Zagursky and co-workers used NanoVan in conjunction with 12 nm colloidal gold labeling to localize a surface-exposed, highly conserved, immunogenic nontypeable Haemophilus influenzae (NTHi) protein, NucA, which elicits cross-reactive bactericidal antibodies against NTHi and may form the basis for a vaccine against NTHi disease, on the sruface of NTHi cells. Reference:

Zagursky, R. J.; Ooi, P.; Jones, K. F.; Fiske, M. J.; Smith, R. P., and Green, B. A.: Identification of a Haemophilus influenzae 5'-nucleotidase protein: cloning of the nucA gene and immunogenicity and characterization of the NucA protein. Infect. Immun., 68, 2525-34 (2000).

Reprint (pdf): http://iai.asm.org/cgi/reprint/68/5/2525.pdf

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The Advantages of Gold Enhancement

GoldEnhance works like silver enhancement, but instead deposits gold. Gold Enhanced particles are denser than silver enhanced ones for superior back-scattered electron (BSE) detection in the scanning electron microscope (SEM). Gold enhancement is impervious to osmium etching, may be used in the presence of chloride buffers without precipitation problems. It is also not etched by osmium tetroxide, and provides an alternative enhancement method if you are having this problem with silver enhancement. GoldEnhance also produces excellent results for light microscopy; see our references page for details. Silver-enhanced immunogold labeling of specimens on metal substrates is problematic because the substrates promote severe osmium etching, even though smaller gold particles produce much more successful labeling. Owen and co-workers now report that GoldEnhance is not affected by osmium in this application: they successfully labeled vinculin in the focal adhesion sites of fibroblasts using 5 nm gold with gold enhancement, and observed labeling by SEM. Reference:

Owen, G. R.; Meredith, D. O.; Ap Gwynn, I., and Richards, R., G.: Enhancement of immunogold-labelled focal adhesion sites in fibroblasts cultured on metal substrates: problems and solutions. Cell. Biol. Int., 25, 1251-1259 (2001).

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Other Recent Publications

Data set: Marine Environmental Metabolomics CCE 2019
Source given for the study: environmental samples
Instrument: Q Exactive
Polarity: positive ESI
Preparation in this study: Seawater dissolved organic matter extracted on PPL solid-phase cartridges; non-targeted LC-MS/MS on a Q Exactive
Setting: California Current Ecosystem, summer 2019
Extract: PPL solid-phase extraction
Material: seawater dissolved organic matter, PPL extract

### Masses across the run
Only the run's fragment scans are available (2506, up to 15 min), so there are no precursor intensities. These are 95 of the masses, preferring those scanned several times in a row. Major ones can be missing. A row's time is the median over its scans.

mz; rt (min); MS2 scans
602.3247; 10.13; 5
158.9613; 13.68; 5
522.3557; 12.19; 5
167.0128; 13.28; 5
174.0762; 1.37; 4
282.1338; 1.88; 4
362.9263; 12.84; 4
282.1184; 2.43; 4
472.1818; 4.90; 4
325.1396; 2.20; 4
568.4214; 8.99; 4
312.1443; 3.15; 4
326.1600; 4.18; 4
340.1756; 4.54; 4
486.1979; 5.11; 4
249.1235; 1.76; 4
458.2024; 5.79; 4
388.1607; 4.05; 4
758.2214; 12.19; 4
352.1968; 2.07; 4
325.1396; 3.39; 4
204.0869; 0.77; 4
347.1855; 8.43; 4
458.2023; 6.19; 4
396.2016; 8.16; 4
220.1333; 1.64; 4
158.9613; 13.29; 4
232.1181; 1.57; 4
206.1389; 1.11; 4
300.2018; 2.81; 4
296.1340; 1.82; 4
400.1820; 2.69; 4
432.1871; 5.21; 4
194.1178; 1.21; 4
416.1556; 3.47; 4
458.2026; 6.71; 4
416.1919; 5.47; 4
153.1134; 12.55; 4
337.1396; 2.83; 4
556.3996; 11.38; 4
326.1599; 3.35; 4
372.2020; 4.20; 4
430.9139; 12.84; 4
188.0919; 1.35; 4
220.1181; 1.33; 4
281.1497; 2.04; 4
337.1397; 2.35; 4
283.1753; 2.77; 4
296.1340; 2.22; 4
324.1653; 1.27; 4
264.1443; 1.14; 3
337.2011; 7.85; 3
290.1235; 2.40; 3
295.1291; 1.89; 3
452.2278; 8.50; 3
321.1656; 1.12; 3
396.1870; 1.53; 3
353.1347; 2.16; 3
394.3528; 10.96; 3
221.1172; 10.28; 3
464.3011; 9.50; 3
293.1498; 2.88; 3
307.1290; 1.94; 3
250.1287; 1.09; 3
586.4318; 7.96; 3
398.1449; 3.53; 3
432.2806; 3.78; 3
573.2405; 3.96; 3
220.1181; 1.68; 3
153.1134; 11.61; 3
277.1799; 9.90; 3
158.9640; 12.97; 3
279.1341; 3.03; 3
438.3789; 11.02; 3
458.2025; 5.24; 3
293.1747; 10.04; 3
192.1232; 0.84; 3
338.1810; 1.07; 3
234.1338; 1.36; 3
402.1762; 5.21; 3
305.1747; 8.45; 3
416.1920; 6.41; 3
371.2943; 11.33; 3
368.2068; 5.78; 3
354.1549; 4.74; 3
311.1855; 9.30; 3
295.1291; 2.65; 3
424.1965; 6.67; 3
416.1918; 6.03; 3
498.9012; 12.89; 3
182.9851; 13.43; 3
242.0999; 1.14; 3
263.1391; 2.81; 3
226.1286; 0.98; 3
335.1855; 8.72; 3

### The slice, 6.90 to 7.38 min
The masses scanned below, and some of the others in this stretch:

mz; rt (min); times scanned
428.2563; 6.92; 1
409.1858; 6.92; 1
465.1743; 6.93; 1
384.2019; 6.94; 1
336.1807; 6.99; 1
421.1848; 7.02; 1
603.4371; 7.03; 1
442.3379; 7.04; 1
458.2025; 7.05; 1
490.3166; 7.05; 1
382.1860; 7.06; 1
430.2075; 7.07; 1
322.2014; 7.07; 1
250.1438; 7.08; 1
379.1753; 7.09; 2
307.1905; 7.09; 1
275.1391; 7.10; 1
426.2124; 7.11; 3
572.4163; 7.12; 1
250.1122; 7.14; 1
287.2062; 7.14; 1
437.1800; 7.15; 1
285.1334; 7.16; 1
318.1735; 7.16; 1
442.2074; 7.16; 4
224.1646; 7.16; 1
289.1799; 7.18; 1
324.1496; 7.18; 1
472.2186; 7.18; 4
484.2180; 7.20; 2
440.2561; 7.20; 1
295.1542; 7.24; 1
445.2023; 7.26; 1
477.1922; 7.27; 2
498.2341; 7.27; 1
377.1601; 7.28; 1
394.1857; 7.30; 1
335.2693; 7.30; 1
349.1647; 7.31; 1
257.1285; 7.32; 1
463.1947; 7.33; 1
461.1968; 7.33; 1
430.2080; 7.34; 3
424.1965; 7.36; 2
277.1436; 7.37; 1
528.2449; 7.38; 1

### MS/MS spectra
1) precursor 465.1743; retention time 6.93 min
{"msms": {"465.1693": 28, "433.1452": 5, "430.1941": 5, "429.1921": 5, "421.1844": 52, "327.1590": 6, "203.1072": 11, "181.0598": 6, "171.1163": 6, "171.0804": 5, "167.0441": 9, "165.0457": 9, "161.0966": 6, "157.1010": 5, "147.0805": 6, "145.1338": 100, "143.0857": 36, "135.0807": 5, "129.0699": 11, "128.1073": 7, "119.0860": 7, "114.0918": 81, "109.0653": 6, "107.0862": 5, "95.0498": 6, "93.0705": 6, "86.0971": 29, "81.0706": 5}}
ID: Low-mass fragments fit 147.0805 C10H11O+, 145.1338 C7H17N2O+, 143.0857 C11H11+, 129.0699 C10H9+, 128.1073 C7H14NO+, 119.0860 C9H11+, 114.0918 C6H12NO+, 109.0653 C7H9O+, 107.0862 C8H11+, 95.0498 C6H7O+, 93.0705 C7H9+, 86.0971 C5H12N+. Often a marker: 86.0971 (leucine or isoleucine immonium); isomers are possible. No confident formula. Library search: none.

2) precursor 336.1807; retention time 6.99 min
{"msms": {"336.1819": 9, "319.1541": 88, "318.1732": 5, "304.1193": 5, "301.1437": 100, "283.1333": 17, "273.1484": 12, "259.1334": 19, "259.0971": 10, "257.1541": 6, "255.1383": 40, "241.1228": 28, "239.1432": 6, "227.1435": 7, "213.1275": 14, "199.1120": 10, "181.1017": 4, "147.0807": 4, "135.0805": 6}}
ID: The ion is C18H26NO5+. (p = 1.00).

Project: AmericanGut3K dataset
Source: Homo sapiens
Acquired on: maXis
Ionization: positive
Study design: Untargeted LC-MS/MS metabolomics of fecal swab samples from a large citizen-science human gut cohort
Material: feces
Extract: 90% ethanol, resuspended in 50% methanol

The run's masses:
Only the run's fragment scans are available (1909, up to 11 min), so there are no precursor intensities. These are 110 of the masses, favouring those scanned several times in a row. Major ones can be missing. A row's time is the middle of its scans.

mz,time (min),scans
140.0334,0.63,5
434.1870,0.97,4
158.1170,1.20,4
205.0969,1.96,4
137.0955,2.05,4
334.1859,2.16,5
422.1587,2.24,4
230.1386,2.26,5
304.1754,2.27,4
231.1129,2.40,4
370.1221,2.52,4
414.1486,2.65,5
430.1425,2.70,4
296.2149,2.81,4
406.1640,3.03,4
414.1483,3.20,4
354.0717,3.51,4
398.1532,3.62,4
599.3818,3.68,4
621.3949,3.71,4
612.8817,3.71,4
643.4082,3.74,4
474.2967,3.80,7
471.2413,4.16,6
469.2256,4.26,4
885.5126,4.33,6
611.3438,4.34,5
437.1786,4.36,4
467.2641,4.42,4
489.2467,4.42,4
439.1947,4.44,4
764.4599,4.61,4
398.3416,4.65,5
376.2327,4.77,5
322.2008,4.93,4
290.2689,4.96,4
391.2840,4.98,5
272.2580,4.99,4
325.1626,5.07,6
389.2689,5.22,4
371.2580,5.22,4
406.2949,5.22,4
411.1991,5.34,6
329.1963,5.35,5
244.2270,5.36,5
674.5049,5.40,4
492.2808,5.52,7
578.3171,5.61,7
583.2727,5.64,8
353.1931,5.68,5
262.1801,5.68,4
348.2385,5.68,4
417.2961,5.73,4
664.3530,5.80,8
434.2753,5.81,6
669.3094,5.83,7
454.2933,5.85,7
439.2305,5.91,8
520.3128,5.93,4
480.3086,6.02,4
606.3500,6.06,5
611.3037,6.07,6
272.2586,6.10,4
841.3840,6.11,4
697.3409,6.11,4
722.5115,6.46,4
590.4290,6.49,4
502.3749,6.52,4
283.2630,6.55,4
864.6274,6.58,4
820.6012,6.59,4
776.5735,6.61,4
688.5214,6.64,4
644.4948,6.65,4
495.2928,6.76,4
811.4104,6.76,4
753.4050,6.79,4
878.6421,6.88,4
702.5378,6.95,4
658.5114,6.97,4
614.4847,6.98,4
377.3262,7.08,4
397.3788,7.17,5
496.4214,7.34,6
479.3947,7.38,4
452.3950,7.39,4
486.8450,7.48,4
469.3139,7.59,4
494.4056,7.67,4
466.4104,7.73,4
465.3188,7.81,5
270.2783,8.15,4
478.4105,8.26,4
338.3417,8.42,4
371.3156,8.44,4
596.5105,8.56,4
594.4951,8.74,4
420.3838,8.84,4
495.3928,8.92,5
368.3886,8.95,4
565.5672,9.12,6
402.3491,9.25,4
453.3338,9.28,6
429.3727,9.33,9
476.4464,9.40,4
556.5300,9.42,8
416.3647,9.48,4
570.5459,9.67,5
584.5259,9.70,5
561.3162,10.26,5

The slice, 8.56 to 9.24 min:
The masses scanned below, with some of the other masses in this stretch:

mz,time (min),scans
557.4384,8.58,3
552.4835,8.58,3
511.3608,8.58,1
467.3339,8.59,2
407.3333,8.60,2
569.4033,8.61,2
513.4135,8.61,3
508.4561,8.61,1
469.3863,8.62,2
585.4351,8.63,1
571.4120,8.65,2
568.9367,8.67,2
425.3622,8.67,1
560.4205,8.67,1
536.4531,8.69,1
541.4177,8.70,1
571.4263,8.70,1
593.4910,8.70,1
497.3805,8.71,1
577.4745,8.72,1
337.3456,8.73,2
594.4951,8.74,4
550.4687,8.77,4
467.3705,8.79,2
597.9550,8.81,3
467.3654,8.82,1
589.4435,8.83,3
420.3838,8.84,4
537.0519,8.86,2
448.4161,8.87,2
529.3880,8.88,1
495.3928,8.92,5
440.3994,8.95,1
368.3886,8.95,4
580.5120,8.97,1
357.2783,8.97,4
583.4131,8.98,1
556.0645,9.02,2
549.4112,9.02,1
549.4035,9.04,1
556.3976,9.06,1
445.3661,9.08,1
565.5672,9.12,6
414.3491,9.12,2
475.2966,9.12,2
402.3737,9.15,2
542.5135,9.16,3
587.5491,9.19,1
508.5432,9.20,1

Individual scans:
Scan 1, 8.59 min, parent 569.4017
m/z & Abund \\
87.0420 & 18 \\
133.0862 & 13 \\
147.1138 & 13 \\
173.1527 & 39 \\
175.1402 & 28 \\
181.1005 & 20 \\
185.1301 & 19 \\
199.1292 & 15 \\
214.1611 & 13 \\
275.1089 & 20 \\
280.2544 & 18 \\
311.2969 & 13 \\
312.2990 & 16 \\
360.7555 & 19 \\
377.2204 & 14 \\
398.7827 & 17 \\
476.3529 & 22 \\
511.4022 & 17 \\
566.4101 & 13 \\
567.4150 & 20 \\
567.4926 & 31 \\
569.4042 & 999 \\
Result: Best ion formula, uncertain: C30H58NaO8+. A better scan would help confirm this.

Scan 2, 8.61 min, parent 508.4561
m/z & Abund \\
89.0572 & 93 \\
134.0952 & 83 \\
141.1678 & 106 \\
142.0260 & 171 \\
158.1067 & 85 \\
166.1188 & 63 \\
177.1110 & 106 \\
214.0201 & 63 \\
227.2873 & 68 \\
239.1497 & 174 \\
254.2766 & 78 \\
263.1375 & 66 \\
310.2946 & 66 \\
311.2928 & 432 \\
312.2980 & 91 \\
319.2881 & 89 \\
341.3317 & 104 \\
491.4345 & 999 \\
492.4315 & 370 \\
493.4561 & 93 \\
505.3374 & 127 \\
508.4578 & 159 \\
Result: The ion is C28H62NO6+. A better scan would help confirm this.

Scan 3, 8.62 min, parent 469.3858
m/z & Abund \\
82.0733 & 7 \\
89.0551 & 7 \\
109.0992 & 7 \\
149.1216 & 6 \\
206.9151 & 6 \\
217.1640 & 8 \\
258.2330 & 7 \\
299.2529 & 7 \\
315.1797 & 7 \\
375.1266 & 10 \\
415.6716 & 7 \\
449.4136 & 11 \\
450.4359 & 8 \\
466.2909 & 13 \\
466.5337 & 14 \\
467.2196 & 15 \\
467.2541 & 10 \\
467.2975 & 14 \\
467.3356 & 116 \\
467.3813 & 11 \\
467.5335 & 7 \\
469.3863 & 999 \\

Mirkin and co-workers report a novel DNA array detection method utilizing the binding of oligonucleotides functionalized with gold nanoparticles to localize gold nanoparticles in an electrode gap; silver deposition bridges the gap and leads to readily measurable conductivity changes. Target DNA at concentrations as low as 500 femtomolar were detected with a point mutation selectivity factor of approximately 100,000:1. Reference:

Park, S. J, Taton, T. A, and Mirkin, C. A.: Array-based electrical detection of DNA with nanoparticle probes. Science, 295, 1503-6 (2002).

Abstract (Medline): http://www.ncbi.nlm.nih.gov:80/entrez/query.fcgi?cmd=Retrieve&db=PubMed&list_uids=11859188&dopt=Abstract

Friml and co-workers describe the use of 10 nm colloidal gold from Nanoprobes (via our distributor in Germany, BioTrend) in thin sections to localize PIN3 protein, a component of the lateral auxin transport system regulating tropic growth. Reference:

Friml, J.; Wisniewska, J.; Benkova, E.; Mendgen, K., and Palme, K.: Lateral relocation of auxin efflux regulator PIN3 mediates tropism in Arabidopsis. Nature, 415, 806-9 (2002).

Abstract (Medline): http://www.ncbi.nlm.nih.gov:80/entrez/query.fcgi?cmd=Retrieve&db=PubMed&list_uids=11845211&dopt=Abstract

Lipschitz and Michel describe the use of 1 nm and 15 nm colloidal gold particles to demonstrate the specific activation of predominantly microvillar olfactory sensory neurons (OSNs) in the zebrafish olfactory epithelium by amino acid odorants, using the ion-channel permeant probe agmatine and detecting with 1 nm gold-labeled secondary antibodies and silver enhancement forlight microscopy, and 15 nm gold-labeled antibodies for electron microscopy. However, they wrongly describe both these probes as "nanogold." Please remember - only the 1.4 nm covalently linked gold label made by Nanoprobes is called Nanogold® - and it is trademarked! Reference:

Lipschitz, D. L., and Michel, W. C.: Amino Acid Odorants Stimulate Microvillar Sensory Neurons. Chem. Senses, 27, 277-286 (2002).

Abstract (Medline): http://www.ncbi.nlm.nih.gov:80/entrez/query.fcgi?cmd=Retrieve&db=PubMed&list_uids=11923189&dopt=Abstract